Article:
Marlene Hausegger subverts the public space in a very subtle manner. Her interventions-that is the correct term-always relate to existing structures to which we are blind in everyday life (asphalt floors, bridge piers, construction sites, etc.) and are informed by a selective and revealing gaze that seeks to recall our attention to these places we lost awareness of. Sets of meanings we take for granted are destabilized by this form of interventionism, which works with mechanisms of displacement, emphasis, highlighting, and reinterpretation. Relying on utterly simple means such as duct tape, chalk, or adapted pieces of cardboard, Hausegger adds new functions or meanings to the sites she manipulates. The solid dose of irony and humor notwithstanding, we should not fail to notice the implicit political concerns (the work "Fly," for example, wants to bring attention to the tragic situation of African boat people). The transformation or reduction of symbols with political connotations such as flags to their essential formal features, which are ultimately shared by all political and ideological tendencies, grows out of Hausegger's interest in social processes that recall artistic strategies of the Russian avant-garde. Hausegger's Manifestations in Public Space are temporary in nature; anti-monumental in design, they disappear over time, like ephemeral traces. It is only in the photographic documentation that Hausegger's détournements acquire the durability they merit.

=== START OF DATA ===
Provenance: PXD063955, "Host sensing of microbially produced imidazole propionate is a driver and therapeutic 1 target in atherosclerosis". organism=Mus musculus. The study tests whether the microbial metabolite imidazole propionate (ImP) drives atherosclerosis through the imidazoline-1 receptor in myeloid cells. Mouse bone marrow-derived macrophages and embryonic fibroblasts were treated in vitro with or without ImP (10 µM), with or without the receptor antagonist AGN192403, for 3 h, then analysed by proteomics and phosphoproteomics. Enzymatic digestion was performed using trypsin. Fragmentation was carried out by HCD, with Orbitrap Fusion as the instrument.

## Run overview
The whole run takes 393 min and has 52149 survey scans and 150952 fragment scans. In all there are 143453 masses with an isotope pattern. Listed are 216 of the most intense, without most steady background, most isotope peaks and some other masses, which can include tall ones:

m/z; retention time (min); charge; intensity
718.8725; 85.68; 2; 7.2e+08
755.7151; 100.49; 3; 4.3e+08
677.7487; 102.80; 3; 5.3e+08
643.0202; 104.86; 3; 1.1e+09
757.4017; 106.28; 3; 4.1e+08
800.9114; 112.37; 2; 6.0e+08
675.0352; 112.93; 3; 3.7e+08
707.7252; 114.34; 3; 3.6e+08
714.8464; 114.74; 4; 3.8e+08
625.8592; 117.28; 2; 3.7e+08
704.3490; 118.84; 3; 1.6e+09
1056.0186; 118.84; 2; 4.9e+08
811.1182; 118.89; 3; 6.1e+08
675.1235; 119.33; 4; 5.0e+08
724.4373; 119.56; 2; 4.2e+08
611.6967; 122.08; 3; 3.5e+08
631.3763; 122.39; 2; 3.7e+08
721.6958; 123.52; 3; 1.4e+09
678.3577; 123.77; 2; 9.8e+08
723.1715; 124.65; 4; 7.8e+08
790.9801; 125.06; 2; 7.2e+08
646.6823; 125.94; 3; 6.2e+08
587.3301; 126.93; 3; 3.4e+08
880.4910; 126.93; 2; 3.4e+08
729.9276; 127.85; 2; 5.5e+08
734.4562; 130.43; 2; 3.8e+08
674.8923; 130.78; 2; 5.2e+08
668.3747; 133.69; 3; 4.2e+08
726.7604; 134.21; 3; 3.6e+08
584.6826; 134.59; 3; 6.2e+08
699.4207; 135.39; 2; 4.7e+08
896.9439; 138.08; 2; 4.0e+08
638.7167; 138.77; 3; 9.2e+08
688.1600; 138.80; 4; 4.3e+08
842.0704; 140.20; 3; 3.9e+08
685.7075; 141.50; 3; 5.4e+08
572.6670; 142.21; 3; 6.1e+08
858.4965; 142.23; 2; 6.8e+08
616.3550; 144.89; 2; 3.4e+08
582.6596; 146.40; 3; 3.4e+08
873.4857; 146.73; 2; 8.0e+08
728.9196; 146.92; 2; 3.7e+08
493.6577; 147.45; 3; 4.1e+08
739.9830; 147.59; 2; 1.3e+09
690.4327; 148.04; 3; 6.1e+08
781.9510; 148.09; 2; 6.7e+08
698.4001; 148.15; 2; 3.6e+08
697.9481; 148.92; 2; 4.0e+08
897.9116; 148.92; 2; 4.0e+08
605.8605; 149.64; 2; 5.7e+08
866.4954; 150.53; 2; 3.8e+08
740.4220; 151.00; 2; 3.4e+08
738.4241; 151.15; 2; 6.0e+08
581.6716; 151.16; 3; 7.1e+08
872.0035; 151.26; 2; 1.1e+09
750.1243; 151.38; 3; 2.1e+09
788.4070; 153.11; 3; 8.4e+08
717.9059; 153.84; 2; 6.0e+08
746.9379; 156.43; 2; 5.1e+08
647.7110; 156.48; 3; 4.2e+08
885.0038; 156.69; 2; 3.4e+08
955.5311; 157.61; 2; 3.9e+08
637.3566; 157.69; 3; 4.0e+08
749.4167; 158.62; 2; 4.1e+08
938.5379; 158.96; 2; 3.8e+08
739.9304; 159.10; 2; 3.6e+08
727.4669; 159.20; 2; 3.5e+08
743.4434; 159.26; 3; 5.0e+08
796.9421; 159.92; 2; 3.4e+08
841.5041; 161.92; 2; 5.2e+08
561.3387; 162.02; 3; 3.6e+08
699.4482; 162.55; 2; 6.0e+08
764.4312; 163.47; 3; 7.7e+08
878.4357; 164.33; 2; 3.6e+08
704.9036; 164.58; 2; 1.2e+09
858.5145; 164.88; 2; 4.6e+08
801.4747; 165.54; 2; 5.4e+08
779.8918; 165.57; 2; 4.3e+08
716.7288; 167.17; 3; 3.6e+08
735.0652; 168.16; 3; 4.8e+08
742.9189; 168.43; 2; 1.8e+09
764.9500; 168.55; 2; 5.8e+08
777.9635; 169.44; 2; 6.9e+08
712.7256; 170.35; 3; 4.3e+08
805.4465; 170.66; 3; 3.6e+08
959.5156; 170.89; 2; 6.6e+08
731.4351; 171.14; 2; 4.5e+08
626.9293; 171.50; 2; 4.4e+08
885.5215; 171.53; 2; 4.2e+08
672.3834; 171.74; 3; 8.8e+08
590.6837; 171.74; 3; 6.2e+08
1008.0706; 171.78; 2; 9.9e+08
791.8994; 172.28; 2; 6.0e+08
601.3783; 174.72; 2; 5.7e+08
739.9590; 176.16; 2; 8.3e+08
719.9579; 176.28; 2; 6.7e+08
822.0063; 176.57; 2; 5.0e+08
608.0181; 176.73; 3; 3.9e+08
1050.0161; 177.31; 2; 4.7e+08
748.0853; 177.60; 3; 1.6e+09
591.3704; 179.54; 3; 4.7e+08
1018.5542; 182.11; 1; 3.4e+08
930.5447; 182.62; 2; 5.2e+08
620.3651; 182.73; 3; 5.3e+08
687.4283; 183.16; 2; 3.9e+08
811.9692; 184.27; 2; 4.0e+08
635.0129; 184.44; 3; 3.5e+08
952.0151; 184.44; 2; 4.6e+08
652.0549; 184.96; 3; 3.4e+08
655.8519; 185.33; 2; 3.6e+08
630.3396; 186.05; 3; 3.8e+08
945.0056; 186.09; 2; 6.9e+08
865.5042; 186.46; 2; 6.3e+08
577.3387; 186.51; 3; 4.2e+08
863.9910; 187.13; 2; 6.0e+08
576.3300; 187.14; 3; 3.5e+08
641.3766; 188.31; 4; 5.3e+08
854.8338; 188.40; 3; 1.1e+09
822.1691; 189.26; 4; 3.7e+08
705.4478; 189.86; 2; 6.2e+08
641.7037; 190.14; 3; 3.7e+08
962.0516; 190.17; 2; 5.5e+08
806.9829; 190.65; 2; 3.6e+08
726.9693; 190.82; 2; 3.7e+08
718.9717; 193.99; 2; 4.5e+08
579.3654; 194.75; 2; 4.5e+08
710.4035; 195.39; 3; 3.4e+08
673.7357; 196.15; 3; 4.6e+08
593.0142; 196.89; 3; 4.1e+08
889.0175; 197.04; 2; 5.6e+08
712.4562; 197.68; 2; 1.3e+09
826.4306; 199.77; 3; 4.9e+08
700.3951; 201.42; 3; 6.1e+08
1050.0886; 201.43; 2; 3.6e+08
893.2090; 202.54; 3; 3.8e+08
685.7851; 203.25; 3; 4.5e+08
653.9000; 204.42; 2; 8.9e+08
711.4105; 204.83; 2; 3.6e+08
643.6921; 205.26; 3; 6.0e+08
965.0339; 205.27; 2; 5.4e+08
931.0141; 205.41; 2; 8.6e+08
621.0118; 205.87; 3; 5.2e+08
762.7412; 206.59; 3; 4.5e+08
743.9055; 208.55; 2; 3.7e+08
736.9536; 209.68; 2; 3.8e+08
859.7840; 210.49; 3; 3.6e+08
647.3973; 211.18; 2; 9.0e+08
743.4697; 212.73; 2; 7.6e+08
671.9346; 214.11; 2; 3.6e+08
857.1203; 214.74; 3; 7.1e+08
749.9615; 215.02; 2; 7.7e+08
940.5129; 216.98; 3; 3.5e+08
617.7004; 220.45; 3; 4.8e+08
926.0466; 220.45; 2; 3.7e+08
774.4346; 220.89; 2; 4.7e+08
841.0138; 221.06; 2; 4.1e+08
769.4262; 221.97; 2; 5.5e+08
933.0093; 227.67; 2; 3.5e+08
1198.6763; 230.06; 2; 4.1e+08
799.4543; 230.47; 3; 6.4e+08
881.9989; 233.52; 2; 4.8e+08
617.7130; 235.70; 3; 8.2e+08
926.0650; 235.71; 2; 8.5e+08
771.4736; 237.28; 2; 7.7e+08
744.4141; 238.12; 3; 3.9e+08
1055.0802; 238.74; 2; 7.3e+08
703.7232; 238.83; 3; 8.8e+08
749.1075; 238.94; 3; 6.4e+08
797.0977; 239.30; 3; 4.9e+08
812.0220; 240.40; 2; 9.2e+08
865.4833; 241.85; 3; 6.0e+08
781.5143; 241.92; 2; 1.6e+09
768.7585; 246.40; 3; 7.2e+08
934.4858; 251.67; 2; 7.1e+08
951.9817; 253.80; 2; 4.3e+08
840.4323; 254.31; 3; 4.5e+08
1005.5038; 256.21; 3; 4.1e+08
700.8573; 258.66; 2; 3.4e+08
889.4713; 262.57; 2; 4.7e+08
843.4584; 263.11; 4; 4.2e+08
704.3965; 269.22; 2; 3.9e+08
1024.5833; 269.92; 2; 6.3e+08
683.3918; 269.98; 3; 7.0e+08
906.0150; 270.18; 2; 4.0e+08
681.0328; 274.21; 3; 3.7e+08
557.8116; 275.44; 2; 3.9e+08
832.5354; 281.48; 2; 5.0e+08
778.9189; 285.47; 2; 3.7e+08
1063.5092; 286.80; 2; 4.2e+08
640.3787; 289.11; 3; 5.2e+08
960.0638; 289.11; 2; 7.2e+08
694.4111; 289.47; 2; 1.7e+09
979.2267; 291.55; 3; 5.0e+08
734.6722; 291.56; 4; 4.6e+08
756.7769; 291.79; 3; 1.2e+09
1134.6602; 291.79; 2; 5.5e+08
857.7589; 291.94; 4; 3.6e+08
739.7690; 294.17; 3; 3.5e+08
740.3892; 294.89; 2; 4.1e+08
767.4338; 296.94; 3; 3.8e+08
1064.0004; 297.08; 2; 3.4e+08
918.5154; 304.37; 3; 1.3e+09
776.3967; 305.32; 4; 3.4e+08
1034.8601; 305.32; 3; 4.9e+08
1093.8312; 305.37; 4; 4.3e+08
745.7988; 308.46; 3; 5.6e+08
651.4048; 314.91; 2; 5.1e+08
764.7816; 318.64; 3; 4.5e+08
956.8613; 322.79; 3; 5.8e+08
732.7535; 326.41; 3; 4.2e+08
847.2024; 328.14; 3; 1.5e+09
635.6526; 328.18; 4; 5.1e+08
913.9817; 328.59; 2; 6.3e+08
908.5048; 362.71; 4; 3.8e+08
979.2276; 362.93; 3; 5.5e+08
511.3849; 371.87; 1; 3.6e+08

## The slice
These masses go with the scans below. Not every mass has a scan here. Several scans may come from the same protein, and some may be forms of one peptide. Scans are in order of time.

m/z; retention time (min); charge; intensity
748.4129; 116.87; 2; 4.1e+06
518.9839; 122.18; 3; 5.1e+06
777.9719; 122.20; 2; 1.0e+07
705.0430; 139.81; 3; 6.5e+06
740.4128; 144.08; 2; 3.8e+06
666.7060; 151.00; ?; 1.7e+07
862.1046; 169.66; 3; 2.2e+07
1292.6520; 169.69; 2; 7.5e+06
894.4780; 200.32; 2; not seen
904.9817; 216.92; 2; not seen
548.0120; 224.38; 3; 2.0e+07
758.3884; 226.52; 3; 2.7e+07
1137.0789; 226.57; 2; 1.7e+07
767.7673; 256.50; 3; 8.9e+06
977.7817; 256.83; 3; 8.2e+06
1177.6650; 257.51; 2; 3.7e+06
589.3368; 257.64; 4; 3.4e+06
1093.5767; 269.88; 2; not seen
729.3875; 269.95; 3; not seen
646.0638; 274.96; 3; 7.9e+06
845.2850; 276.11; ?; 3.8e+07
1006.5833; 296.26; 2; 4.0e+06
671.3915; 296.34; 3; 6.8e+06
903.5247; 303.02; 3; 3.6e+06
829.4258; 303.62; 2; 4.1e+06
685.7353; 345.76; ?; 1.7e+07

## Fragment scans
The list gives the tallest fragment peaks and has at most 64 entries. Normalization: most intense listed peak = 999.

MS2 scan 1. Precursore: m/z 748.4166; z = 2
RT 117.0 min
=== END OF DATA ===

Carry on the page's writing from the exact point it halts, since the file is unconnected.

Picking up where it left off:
Andreas Kritof, section.a
24.11.2012: "Open Studio Day": 11 - 17 Uhr > Vienna Art Week / Gallery Weekend